The Board also heavily relies on direct input from members of the public about how they may be affected by proposed developments. The Board builds in many opportunities for this during the assessment process, through community meetings, workshops, and most importantly through public hearings in potentially affected communities. We always hold hearings in communities near the project. We design our processes to let Board members hear directly from community members about how the proposed project would affect the Land and people. Our hearings are quite like those done during the Berger Inquiry, and as Ms. Lafferty suggested should be done again.

The Board members listen carefully and think about what people told them making Board decisions about the project and its impacts. It takes what it hears seriously. All public comments become part of the public record and must be considered by the Board when it makes its decision. In fact, the Board made a difficult decision to reject a proposed development based almost wholly upon what it heard in community public hearings. This happened in a region without a settled modern land claim.

To the second point, the Review Board has a balance of Indigenous and non-Indigenous members. Its decisions reflect their worldviews. The Board is required to not only have a view towards the protection of Indigenous communities and residents, but also must consider how projects may affect the environment and all residents of the Mackenzie Valley. All environmental assessments are designed to be transparent to ensure fair, accessible, and accountable decisions.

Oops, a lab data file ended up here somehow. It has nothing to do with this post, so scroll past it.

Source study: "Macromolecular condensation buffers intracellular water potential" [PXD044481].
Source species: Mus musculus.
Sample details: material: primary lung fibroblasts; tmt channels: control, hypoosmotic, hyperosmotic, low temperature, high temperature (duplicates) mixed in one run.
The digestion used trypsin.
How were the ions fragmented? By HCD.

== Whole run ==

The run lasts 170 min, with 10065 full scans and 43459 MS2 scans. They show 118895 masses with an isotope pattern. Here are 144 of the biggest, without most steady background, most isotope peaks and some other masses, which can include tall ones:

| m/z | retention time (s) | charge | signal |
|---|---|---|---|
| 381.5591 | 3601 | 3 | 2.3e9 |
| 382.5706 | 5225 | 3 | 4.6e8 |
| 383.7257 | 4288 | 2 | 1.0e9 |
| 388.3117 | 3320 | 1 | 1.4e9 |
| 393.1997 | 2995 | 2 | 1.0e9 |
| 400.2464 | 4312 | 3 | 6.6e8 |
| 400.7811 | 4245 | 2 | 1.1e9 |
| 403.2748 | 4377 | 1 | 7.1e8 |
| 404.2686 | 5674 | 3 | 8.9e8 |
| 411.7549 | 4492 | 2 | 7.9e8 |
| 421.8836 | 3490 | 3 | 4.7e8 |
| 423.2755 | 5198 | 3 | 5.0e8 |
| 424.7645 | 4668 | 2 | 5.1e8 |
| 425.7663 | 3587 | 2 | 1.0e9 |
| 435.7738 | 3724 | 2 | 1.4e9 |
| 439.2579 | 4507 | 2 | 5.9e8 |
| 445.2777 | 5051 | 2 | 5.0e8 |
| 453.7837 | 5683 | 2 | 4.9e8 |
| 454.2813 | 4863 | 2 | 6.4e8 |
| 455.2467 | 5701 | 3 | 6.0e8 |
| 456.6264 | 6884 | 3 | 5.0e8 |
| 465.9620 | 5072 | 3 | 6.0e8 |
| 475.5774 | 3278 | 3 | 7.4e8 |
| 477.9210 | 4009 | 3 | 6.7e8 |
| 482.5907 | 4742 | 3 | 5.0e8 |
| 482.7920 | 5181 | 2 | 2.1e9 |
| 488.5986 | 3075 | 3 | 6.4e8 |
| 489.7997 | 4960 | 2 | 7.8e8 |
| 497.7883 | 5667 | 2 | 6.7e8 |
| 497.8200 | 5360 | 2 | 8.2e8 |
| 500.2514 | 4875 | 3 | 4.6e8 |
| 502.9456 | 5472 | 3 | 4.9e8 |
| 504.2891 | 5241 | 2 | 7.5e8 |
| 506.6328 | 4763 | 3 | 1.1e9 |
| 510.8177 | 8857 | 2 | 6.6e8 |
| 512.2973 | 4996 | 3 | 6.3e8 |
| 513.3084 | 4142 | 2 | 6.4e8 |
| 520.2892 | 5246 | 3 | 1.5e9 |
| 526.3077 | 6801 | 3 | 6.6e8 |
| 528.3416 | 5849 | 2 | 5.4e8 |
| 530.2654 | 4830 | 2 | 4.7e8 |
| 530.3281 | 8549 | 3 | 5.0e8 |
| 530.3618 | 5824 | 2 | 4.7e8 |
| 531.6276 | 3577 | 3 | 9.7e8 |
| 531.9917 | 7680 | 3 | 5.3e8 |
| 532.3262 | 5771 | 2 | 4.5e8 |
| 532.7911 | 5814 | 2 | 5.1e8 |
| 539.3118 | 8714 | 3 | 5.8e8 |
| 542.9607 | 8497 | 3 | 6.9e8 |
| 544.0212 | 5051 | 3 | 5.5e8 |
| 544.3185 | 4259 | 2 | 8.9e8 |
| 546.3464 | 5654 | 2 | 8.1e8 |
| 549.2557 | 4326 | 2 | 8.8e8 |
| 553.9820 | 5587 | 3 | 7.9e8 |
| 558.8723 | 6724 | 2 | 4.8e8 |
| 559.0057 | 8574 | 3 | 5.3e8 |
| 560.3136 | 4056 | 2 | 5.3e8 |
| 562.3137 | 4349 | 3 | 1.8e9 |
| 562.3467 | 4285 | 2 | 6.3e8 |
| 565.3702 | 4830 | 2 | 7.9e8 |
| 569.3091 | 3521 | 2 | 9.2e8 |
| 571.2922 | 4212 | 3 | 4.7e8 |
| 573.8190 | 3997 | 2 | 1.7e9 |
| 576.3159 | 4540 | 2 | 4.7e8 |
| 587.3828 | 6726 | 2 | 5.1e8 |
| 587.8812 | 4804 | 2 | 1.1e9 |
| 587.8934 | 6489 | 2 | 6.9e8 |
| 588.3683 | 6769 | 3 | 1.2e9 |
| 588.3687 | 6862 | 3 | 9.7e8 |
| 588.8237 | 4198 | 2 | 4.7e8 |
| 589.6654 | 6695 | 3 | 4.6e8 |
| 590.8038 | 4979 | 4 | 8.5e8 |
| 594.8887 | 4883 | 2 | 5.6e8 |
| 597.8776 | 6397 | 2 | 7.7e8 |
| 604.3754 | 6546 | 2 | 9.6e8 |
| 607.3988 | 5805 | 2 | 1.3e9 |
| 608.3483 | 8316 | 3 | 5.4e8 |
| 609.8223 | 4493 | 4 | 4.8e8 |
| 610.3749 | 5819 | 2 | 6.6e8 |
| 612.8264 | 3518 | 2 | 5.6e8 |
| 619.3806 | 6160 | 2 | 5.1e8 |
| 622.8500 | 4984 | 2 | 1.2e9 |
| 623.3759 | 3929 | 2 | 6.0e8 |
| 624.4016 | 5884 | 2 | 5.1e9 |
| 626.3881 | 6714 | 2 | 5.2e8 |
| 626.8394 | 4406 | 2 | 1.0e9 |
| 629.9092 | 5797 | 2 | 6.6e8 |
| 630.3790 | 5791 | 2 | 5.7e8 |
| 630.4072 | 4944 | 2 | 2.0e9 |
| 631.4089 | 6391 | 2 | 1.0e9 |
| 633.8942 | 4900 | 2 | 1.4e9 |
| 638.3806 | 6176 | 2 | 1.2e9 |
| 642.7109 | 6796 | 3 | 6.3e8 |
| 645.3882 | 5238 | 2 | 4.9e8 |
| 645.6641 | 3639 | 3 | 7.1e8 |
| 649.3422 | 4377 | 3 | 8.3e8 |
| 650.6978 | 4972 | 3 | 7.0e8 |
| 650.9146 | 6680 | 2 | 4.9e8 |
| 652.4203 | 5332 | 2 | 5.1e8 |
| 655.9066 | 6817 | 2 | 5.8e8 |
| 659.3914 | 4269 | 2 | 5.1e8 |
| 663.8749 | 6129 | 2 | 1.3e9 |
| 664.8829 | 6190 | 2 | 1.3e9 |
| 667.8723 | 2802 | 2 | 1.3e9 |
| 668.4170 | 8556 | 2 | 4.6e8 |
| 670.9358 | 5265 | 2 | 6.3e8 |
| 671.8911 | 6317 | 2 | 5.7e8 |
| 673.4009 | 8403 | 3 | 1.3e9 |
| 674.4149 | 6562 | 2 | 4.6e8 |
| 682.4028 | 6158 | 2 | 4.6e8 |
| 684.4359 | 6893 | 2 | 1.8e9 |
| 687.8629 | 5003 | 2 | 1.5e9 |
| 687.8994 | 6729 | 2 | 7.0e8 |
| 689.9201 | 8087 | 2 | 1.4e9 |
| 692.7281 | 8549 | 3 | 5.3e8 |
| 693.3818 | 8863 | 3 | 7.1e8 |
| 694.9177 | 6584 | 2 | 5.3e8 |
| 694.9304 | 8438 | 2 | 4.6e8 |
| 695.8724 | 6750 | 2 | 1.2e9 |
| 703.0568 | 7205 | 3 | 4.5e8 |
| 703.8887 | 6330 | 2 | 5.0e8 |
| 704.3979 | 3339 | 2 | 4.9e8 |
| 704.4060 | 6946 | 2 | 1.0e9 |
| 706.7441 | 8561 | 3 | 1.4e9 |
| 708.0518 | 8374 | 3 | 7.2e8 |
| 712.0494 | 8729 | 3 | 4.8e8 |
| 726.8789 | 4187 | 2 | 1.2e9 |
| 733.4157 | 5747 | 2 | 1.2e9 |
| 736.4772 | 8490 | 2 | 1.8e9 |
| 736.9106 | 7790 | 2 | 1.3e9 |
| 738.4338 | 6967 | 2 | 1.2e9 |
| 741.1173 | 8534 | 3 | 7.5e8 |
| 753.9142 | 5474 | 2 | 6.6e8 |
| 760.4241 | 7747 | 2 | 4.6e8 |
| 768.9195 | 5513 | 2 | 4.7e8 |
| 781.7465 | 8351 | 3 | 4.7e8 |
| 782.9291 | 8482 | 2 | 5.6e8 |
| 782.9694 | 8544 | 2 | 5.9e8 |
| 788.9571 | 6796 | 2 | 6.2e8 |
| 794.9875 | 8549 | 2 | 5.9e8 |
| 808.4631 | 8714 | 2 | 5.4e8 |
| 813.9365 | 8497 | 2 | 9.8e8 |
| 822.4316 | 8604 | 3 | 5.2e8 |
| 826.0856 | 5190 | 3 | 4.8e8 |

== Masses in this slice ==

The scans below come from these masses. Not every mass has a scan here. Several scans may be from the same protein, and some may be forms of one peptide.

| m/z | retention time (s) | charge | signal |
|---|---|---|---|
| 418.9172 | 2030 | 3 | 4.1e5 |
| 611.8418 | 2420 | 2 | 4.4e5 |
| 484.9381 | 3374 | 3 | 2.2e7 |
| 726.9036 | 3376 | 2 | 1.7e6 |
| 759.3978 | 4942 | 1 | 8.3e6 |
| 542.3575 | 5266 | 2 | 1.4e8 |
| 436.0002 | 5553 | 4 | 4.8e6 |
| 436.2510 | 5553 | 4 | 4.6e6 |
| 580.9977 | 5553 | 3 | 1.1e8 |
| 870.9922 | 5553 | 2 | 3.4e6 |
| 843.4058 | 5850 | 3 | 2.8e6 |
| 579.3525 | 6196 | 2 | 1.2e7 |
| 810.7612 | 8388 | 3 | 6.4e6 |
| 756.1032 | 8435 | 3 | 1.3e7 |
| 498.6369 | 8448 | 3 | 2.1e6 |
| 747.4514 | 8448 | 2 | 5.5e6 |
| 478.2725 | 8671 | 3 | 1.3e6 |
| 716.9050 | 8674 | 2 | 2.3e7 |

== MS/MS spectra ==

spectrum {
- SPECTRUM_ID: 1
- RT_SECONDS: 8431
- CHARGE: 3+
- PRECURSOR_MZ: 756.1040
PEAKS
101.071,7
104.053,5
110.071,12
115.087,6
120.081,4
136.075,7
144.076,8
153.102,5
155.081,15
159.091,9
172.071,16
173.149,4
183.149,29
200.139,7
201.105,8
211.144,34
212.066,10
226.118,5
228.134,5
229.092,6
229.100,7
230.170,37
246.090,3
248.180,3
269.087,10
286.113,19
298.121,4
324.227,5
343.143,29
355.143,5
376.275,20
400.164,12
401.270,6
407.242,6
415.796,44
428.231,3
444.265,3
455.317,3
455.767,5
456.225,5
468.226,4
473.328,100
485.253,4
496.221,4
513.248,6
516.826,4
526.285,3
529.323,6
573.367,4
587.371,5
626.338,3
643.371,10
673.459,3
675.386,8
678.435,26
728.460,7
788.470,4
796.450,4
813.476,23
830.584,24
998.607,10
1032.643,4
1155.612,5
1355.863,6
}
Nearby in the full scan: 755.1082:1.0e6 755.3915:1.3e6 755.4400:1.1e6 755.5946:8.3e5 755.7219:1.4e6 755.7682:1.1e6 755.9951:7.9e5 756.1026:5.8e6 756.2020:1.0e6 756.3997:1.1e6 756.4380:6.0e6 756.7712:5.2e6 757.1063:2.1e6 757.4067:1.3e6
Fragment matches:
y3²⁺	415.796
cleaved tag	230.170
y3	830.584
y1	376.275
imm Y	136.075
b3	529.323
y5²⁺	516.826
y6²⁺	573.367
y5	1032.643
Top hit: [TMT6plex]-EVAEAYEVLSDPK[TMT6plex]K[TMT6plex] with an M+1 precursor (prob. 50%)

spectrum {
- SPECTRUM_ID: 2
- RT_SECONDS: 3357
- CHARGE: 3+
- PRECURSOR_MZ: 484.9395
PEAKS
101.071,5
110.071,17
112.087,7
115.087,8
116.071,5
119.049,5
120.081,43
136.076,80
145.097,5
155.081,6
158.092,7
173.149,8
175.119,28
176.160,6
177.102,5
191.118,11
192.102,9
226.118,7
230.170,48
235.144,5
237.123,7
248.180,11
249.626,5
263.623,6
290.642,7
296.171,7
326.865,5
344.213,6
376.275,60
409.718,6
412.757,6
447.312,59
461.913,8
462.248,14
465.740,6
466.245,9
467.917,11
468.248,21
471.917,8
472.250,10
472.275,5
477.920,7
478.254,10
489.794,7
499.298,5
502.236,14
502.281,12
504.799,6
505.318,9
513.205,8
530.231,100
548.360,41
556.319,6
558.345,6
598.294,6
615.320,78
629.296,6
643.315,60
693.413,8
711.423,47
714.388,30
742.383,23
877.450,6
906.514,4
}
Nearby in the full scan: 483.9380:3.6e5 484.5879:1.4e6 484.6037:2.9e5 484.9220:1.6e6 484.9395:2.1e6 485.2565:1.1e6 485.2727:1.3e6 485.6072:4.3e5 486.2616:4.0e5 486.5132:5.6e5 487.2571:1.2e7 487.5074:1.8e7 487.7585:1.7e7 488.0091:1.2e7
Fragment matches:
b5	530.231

Members of the Review Board are nominated by an Indigenous, territorial or federal government, but once on the Review Board, each member is independent, not representing the views of the nominating organization. Each member is appointed to bring their own views, values and experiences into the Board’s decision making process. This is fundamental for an independent decision body.

To the third point, devolution has not affected our appointment process. All Review Board appointments continue to be made by the Minister of Northern Affairs Canada, just like before devolution. Ms. Lafferty was concerned that regions without modern land claims and self government agreements could not nominate Board members. Even though regions without modern land claims can’t nominate a Review Board member, (with the exception of the Dehcho First Nation, which has special nominating powers through its interim measures agreement), we have had many members appointed to the Board from regions without land claims. Board members come from all regions of the Mackenzie Valley. Since 2008 our Chairpersons have been from regions without land claims.

We share the author’s priority of enabling and encouraging the public to take part in our assessment and that the composition of the Review Board should reflect all regions of the Mackenzie Valley. The Review Board is always open to hearing how people view our process, either positive or negative. We are committed to constantly improving the way that we do impact assessments, to ensure the protection of the environment and the well-being of residents of the Mackenzie Valley. I invite Ms. Lafferty to come talk with the Board’s staff to discuss my response, to learn more and to discuss ways to improve the work that we do. We also welcome other members of the public to do the same.

Joanne Deneron, chair

Mackenzie Valley Review Board